Leigh Brackett’s Planetary Romances

I came across something interesting in the last couple of years: The best of the Star Wars films, The Empire Strikes Back, was written by a longtime SF author, Leigh Brackett, who had written the film’s first draft before passing away. When I had been writing about C.L. Moore, I came across her name again, and because I’ve been wanting to look more closely at the women in the Golden Age of SF, there was no brainer: I had to look her up. Beyond Star Wars, she had a wealth of SF and Mystery novels and short stories on her resume, and was someone who really continued the planetary romance genre forward.

Go Read Leigh Brackett’s Planetary Romances over on Kirkus Reviews.

Here’s the sources that I used:

American Science Fiction: Four Classic Novels, 1953-1956, edited by Gary K. Wolfe: This is part of an impressive collection of stories put together by the Library of America series. Brackett’s story, The Long Tomorrow is included, along with several other really awesome stories from the 1950s. At the back of the book, and linked here, is a short, biographical sketch.
Leigh Brackett: American Writer, by John L. Carr: This short booklet was a fantastic source of knowledge on Brackett and her life. It’s a bit disorganized at points, but it has a lot of information on her career and some analysis on her works.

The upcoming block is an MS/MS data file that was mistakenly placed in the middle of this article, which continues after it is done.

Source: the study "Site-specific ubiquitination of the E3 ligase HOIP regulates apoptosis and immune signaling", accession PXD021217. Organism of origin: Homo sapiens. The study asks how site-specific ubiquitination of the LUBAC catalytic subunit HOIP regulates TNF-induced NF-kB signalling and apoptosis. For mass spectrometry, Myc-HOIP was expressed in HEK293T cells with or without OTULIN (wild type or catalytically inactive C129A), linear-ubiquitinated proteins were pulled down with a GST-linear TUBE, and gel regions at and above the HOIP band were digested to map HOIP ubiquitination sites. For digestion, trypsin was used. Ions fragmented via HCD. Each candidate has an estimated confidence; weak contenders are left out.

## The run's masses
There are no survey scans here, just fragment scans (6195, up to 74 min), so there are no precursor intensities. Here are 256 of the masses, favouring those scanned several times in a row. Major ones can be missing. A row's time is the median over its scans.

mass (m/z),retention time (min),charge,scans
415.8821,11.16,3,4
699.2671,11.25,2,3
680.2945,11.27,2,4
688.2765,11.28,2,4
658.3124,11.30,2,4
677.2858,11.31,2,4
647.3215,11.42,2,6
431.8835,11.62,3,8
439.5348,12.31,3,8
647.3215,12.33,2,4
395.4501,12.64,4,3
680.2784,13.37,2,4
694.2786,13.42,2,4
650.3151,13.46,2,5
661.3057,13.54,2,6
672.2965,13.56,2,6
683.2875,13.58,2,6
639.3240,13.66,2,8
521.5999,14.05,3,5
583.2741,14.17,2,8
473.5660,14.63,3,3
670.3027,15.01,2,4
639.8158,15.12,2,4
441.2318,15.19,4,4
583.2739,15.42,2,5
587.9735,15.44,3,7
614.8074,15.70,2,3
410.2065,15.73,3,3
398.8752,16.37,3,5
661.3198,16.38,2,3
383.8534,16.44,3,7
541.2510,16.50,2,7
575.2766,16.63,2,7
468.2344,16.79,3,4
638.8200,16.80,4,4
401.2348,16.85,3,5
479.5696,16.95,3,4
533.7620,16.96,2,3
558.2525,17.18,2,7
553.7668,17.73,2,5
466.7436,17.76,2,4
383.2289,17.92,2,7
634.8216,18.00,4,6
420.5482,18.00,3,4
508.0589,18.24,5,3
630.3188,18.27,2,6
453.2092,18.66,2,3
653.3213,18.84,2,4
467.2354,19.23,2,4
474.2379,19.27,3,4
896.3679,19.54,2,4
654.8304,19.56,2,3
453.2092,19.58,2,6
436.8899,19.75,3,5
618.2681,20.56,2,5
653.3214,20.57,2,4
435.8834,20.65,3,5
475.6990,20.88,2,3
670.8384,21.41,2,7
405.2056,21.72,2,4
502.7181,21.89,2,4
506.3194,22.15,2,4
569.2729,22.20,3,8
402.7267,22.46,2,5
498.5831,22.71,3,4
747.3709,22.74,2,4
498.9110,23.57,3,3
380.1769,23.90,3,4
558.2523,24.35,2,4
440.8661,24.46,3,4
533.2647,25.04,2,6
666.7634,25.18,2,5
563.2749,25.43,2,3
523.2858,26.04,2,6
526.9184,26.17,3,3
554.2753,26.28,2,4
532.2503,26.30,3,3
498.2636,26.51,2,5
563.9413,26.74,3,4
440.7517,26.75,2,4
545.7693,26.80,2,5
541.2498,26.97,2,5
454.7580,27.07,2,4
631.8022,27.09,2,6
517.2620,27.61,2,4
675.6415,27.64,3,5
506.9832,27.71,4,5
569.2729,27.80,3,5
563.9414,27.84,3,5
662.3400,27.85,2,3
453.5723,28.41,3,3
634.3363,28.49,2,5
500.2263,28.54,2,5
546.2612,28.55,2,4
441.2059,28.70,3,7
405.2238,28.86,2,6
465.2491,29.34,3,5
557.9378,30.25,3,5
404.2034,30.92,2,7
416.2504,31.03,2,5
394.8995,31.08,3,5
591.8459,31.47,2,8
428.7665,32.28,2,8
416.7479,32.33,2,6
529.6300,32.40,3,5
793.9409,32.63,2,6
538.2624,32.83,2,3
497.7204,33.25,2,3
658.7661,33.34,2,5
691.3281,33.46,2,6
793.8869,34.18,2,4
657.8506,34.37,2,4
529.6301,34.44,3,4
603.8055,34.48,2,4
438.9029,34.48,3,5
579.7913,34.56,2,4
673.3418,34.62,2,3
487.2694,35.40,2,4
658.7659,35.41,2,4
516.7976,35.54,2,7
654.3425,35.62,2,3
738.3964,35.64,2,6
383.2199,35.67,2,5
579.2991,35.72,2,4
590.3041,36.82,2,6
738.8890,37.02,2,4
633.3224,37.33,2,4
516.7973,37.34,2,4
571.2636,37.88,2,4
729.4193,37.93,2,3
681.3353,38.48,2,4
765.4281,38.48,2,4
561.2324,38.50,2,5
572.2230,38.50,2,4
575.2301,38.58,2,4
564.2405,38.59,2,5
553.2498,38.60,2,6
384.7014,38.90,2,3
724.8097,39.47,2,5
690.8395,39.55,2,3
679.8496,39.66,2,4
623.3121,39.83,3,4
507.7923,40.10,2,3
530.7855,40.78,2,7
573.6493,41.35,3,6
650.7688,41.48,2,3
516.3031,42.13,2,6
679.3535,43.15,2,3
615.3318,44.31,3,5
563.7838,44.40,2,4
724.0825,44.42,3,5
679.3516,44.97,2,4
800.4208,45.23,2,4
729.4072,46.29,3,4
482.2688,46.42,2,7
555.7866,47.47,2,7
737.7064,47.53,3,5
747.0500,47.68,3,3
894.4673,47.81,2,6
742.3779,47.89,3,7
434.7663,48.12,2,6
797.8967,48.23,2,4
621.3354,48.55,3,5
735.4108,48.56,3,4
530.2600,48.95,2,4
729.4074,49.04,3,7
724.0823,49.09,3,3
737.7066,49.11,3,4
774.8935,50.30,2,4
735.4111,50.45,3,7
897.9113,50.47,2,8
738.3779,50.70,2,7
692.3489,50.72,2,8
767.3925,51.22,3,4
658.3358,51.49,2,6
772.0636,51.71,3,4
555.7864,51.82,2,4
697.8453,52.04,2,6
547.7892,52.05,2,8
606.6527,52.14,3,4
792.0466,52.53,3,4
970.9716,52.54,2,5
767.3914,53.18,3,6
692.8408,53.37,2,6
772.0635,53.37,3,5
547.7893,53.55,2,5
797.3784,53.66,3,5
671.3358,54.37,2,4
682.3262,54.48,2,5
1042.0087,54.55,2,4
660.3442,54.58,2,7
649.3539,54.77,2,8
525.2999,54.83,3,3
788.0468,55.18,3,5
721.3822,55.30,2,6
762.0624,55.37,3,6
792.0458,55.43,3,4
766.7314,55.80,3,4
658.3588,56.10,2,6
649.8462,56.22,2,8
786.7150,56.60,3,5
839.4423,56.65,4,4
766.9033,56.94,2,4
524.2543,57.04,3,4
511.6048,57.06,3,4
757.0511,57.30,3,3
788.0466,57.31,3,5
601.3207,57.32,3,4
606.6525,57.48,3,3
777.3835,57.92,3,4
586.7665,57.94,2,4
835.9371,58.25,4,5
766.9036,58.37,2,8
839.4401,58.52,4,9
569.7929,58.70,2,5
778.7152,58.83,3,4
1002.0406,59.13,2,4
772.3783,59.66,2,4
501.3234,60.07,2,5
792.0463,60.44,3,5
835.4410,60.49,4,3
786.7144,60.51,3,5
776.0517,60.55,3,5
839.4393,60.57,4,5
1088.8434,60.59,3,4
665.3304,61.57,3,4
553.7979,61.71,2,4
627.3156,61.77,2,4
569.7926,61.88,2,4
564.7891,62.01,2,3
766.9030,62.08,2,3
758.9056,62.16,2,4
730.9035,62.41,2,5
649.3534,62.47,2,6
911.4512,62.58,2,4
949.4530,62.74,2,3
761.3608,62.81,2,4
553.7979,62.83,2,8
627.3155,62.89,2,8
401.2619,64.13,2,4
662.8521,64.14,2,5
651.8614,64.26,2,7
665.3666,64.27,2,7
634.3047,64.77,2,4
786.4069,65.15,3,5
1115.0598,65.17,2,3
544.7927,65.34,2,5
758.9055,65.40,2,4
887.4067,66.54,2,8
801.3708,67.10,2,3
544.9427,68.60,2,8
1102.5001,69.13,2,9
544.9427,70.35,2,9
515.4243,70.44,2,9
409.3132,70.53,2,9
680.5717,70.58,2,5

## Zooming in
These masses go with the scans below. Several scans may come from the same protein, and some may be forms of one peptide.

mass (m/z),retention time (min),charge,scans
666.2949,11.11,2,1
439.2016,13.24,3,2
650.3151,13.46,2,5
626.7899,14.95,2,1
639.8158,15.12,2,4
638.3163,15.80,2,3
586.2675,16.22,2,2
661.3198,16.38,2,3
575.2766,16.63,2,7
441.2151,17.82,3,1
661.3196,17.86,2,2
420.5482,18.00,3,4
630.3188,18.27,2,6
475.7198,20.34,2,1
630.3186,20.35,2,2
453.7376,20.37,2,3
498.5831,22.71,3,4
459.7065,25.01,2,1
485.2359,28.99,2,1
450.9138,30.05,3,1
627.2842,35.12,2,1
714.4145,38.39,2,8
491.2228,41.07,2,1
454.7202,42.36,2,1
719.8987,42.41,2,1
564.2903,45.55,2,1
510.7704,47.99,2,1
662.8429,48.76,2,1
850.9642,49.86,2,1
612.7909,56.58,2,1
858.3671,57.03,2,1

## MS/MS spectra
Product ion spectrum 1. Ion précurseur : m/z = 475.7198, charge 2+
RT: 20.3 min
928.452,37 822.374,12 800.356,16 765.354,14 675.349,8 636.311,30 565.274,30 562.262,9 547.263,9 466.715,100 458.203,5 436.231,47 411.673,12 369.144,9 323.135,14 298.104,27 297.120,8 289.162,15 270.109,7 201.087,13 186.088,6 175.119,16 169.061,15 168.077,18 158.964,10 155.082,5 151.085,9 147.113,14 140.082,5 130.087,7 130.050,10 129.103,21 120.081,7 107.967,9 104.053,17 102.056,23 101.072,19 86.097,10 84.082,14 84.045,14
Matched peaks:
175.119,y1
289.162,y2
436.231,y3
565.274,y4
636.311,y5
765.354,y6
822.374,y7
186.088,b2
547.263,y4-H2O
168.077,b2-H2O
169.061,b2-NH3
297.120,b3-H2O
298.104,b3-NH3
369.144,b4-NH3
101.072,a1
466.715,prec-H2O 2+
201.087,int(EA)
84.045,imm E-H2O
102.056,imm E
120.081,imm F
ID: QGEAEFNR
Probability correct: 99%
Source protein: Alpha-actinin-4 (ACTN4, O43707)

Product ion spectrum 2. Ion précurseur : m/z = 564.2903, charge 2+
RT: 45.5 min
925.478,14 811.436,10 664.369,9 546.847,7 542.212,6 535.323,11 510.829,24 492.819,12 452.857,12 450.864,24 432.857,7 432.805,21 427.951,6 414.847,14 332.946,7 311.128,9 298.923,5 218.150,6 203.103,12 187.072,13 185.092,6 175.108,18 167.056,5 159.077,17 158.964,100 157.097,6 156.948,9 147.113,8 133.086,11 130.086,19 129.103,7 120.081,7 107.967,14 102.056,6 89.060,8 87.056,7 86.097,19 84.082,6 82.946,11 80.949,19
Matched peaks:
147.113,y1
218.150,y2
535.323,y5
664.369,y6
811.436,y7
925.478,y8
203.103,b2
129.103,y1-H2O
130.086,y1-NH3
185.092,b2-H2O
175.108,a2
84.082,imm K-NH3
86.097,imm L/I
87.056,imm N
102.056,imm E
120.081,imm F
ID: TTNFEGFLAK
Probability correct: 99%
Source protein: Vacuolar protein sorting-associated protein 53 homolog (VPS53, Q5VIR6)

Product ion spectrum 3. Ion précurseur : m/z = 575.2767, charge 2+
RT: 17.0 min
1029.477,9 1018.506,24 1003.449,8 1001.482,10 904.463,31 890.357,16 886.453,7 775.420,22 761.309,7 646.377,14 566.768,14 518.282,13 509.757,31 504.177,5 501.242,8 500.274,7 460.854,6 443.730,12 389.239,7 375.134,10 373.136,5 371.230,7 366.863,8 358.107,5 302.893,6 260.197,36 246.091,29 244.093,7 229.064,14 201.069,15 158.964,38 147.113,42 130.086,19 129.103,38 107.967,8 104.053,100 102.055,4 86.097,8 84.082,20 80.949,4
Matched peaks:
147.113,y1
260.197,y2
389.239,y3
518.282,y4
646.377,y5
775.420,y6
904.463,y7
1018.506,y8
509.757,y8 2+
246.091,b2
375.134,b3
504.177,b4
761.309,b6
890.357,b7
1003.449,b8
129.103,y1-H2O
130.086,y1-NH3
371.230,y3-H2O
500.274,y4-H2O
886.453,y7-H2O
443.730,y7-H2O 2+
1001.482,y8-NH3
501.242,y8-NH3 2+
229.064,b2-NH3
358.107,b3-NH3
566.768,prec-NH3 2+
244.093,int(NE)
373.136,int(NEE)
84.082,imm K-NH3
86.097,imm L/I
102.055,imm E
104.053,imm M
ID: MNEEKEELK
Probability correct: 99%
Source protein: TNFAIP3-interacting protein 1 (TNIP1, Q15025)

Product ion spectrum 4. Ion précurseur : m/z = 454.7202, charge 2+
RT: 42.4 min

Interview with Leigh Brackett, Experiences as a Writer, Youngtown State University Oral History Program by Juanita Rocerick and Hugh G. Ernhart: This was a cool thing to come across: an interview with Brackett, one that covers much of her life and her works. I have a feeling that a lot of the information that we know about her comes from this interview.
Leigh Brackett — An Audio Interview, by Tony Macklin: Reading an interview is cool, but listening to one is just as interesting. Brackett talks at length here about her works and life.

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6 thoughts on “Leigh Brackett’s Planetary Romances

    • I posted this up for largely promotional purposes: I wrote the article on Kirkus Reviews, and wanted to drive traffic over there. This also allows me to put down my sources.

      I haven’t read Brackett’s stuff – I have The Long Tomorrow, but haven’t done more than read a couple of pages. I’ll get to it at some point in the near future, most likely.

    • *shrug*

      I’m more interested in the actual events of their lives, looking at their historical significance rather than just a straight up literary one. I read a bit of her book to get a feel for her style, and then went to my other sources.

      Reading over an entire author’s bibliography, while effective, isn’t conducive to a regular schedule, especially when I’m either looking at small parts of their lives: this isn’t intended as a comprehensive biography.

  1. I think more of the issue is the fact that you want to showcase an author (or were asked to do so) who is deemed important (I quote, “a trailblazer”) and worth reading and perhaps underrated and you youself haven’t even read her work….

    And, you, as someone who writes about science fiction but hasn’t even read a single work of one of more important science fiction authors….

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